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Does engaging in sex affect personal workouts or sporting performance?

Does engaging in sex affect personal workouts or sporting performance?

The notion that sexual activity before a sporting event affects performance has been a matter of some debate. Some athletes feel that sex before sports is detrimental. For example, boxer Muhammad Ali is believed to have abstained from sex for 6 weeks before a match. But some feel it helps. American football player Joe Namath reportedly had lots of sex before a game.

So which is better? Scientific studies show that sex before a workout usually doesn’t affect energy levels or strength, at least for men. Women’s results have not been widely studied.

Many male athletes who abstain feel that that the sexual frustration makes them more aggressive and gives them endurance. These feelings may or may not be related to testosterone. It is unclear whether abstaining or having sex raises or lowers testosterone levels, and every man is different.

On the other hand, some feel that having sex regularly, even before a sporting event or workout, helps athletes feel relaxed and focused. They can concentrate better because they are not distracted by sexual frustration.

Many experts say that while the actual act of sex will not hurt one’s performance, the circumstances surrounding the encounter might. If athletes are up late and partying, the lack of sleep and effects of alcohol could make them groggy the following day, leaving them with less energy and less ability to concentrate.

Experts have also suggested that athletic performance within a few hours of sex might not be optimal because it takes some time for the heart rate to stabilize. As a result, some athletes tire out more quickly.

Ultimately, the decision to abstain from sex before sports is up to the individual. However, maintaining other healthy habits - like getting enough sleep and following a diet rich in fruits, vegetables, and whole grains - will benefit short-term performance and long-term well-being.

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What causes priapism and how is it treated?

Priapism is a full, rigid erection that lasts for more than 4 hours. It is not necessarily caused by sexual stimulation and it is usually painful.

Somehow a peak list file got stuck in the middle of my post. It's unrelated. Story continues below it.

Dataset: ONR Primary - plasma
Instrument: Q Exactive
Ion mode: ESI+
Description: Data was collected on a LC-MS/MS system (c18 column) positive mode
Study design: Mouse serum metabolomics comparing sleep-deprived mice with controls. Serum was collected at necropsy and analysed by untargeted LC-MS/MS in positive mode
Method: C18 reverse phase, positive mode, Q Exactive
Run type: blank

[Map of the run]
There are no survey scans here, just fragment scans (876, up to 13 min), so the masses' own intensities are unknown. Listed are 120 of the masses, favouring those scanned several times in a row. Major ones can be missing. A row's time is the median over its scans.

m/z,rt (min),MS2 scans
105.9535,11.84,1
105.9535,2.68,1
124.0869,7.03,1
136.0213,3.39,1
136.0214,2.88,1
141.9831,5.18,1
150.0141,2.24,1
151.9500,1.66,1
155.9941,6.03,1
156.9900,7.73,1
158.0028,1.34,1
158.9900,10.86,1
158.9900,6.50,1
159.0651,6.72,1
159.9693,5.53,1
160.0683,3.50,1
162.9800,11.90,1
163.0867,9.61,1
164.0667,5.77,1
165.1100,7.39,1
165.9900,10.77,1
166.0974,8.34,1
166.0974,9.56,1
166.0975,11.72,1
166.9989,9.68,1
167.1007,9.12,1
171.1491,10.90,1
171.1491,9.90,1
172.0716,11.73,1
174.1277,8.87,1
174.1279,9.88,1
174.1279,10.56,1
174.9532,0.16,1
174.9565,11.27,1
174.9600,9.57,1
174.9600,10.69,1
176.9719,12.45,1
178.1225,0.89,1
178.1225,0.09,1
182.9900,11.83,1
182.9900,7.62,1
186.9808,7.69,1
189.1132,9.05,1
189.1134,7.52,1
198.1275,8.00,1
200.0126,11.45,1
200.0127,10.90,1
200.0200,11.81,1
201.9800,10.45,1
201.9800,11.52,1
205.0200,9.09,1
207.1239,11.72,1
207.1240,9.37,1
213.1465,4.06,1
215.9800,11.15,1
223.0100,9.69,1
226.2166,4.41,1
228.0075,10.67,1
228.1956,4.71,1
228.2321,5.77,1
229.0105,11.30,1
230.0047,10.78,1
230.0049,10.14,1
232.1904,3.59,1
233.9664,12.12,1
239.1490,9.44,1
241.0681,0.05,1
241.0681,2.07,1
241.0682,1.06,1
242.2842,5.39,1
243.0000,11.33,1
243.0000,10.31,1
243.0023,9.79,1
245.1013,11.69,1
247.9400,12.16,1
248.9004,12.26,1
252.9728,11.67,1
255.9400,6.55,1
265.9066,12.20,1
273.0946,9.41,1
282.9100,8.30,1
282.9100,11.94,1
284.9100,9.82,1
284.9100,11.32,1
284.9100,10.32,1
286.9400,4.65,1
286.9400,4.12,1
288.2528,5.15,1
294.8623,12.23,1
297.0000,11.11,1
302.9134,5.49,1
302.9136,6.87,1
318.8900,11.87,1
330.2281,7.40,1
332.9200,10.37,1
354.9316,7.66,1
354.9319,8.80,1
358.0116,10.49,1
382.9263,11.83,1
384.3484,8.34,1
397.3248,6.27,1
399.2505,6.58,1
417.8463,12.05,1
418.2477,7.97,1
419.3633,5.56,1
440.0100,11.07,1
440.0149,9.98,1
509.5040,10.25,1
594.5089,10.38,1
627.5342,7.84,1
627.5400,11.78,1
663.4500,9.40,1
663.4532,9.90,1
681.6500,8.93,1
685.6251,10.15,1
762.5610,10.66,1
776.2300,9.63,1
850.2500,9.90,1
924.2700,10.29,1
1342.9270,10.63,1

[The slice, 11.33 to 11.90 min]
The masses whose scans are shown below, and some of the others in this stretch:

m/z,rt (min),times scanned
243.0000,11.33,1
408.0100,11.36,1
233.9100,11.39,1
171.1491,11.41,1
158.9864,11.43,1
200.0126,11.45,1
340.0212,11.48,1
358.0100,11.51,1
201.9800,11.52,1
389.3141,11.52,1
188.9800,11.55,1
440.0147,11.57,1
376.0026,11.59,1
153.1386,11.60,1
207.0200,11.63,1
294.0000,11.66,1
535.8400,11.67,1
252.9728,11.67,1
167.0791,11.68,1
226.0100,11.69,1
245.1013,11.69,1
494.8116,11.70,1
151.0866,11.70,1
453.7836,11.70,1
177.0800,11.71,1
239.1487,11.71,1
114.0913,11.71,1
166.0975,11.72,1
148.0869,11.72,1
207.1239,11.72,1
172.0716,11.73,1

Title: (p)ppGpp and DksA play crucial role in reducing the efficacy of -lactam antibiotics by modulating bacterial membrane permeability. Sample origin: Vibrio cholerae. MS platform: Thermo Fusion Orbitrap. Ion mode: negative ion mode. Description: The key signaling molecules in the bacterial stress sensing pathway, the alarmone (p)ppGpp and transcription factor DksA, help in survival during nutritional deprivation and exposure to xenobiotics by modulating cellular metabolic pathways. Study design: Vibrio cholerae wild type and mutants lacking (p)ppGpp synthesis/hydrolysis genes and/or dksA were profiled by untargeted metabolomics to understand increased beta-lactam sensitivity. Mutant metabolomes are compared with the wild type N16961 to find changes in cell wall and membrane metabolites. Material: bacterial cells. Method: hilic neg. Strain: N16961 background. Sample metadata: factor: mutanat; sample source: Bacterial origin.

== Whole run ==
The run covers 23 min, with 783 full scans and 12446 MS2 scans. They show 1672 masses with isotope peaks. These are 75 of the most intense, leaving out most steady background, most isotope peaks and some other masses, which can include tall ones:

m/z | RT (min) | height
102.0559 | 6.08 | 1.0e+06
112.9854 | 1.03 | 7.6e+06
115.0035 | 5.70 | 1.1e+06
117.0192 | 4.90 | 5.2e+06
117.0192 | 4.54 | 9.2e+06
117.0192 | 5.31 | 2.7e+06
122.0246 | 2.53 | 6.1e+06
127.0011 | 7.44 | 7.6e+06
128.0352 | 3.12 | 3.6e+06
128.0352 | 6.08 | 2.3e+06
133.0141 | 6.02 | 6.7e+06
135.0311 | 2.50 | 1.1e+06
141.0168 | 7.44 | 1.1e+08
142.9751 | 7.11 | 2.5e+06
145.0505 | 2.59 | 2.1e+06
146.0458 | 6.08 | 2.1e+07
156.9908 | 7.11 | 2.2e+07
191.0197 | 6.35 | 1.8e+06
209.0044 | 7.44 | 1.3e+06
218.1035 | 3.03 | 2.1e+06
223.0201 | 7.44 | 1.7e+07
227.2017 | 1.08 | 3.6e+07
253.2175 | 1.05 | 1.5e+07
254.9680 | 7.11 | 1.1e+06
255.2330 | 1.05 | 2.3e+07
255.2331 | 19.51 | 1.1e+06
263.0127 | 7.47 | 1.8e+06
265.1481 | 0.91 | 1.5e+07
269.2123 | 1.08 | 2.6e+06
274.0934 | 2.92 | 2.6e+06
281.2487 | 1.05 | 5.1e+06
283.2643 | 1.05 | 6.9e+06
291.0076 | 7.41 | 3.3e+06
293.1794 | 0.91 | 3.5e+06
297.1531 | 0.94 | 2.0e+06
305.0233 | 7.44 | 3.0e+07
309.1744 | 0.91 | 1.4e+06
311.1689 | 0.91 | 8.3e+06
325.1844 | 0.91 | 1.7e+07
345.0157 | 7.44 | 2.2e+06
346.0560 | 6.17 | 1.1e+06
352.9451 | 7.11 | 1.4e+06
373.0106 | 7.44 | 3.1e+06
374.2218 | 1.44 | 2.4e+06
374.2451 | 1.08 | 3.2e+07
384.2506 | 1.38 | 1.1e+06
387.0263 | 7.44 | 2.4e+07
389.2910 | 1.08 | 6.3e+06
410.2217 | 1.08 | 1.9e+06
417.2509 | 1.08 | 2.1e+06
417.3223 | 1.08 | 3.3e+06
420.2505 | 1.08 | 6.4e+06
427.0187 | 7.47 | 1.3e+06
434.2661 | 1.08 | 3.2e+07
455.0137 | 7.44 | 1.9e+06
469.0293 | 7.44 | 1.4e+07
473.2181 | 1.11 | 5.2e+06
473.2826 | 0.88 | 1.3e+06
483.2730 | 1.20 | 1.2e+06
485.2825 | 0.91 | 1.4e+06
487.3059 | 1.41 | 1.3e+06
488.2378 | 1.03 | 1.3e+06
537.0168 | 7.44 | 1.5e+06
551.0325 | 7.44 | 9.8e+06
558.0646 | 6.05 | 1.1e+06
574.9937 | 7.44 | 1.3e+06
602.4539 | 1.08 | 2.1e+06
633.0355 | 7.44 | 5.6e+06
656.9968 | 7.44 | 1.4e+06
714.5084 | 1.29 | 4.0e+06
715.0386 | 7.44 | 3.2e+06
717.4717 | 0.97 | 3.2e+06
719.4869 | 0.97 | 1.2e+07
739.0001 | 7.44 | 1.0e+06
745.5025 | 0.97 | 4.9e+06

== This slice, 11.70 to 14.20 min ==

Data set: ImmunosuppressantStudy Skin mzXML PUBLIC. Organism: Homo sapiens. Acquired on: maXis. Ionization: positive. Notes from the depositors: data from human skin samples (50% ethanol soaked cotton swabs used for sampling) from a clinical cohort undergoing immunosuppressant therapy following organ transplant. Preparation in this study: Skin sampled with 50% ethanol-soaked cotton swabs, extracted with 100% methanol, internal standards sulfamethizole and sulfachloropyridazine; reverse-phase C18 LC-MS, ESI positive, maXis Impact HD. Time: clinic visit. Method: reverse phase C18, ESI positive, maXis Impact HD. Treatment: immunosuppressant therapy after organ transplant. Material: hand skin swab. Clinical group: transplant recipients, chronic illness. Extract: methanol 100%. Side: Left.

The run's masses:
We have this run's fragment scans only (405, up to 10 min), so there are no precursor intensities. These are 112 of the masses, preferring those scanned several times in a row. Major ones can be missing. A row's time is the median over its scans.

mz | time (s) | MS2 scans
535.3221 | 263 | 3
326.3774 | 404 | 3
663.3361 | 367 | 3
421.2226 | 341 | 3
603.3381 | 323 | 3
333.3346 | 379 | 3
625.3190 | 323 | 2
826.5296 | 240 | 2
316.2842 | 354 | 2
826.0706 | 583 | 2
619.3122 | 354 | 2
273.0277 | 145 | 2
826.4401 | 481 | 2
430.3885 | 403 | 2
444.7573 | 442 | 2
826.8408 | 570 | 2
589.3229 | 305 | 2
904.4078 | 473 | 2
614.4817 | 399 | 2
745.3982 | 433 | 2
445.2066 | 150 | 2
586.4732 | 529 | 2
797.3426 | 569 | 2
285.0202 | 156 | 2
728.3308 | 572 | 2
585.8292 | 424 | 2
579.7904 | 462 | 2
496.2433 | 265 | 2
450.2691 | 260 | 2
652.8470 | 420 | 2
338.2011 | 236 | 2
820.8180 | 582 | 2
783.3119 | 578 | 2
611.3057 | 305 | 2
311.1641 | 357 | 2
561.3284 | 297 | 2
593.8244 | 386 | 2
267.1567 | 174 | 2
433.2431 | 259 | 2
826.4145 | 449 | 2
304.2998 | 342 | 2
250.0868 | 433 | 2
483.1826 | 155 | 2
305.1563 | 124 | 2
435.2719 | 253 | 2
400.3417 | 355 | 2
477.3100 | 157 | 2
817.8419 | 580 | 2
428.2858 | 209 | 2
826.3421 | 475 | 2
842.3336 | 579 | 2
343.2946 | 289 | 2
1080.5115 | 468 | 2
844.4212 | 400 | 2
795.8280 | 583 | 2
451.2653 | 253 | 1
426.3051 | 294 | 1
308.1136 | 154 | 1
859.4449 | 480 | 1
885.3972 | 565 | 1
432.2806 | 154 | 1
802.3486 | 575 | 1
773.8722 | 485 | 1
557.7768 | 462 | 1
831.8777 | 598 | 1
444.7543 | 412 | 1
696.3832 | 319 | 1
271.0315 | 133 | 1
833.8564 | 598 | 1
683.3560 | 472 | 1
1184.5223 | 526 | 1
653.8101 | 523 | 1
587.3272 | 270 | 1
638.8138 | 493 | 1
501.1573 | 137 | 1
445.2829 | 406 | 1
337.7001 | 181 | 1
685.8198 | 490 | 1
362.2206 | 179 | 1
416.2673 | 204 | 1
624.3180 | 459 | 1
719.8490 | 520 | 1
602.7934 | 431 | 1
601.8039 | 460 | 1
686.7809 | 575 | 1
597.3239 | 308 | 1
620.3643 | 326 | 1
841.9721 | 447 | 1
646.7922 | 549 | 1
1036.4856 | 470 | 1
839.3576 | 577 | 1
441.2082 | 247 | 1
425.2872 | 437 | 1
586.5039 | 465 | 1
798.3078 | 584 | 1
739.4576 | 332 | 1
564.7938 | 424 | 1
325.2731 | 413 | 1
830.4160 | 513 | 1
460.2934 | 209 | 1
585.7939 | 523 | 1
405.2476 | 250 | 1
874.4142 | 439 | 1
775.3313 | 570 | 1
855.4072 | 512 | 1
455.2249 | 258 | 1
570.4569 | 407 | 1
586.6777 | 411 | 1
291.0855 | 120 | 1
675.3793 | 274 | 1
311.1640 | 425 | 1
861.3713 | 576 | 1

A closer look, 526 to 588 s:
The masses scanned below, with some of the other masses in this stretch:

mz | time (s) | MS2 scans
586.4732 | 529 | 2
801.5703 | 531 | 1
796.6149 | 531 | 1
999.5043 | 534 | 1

While priapism isn’t very common, it’s important for men to seek treatment immediately to avoid tissue damage. Left untreated, priapism will lead to erectile dysfunction (ED).

To understand priapism, it helps to review how erections occur.

In normal circumstances, erections are induced by signals from the nervous system – either as a result of sexual stimulation or thoughts or as a reflex during sleep. The signals cause arteries in the penis expand to allow more blood to flow in, causing the erection. Veins constrict to hold the blood in the penis and keep the erection rigid. After the man ejaculates (or if stimulation stops), the extra blood in the penis flows back into the body.

With priapism, there is a problem with this blood flow. Sometimes, too much blood flows into the penis as the erection forms. Or, the blood becomes trapped in the penis, unable to flow back out into the body as expected.

Priapism can have a number of causes, including the following:

• Blood disorders, such as sickle cell anemia and leukemia

• Substance abuse, including alcohol, marijuana, and cocaine

• Injury to the genitals, pelvis, or perineum (the area between the base of the penis and the anus)

• Spinal cord injury

• Carbon monoxide poisoning

• Venom from scorpions or black widow spiders

• Blood clots

Priapism can also be a side effect of certain prescription medications, including

  • Antidepressants

    • Erectile dysfunction (ED) drugs (oral and injected)

    • Mental illness medications

    • Blood thinners

    • Alpha blockers (sometimes used to treat high blood pressure or an enlarged prostate)

Treatment usually depends on the type of priapism.

Ischemic priapism, in which blood is trapped in the penis and can’t drain out, is an emergency and should be treated as quickly as possible to avoid damage to the penis.

Some common treatments are:

  • Aspiration. A small needle and syringe are used to drain the excess blood from the penis. Sometimes, a saline solution is flushed through the penis as well.

  • Medication. A drug may be injected into the penis. This drug narrows the blood vessels that let blood in. This makes it easier for the trapped blood to drain out.

  • Surgery. A shunt may be implanted so that blood flow can be redirected.

Men with sickle-cell anemia, a common cause of priapism, may be given treatment specifically for that condition.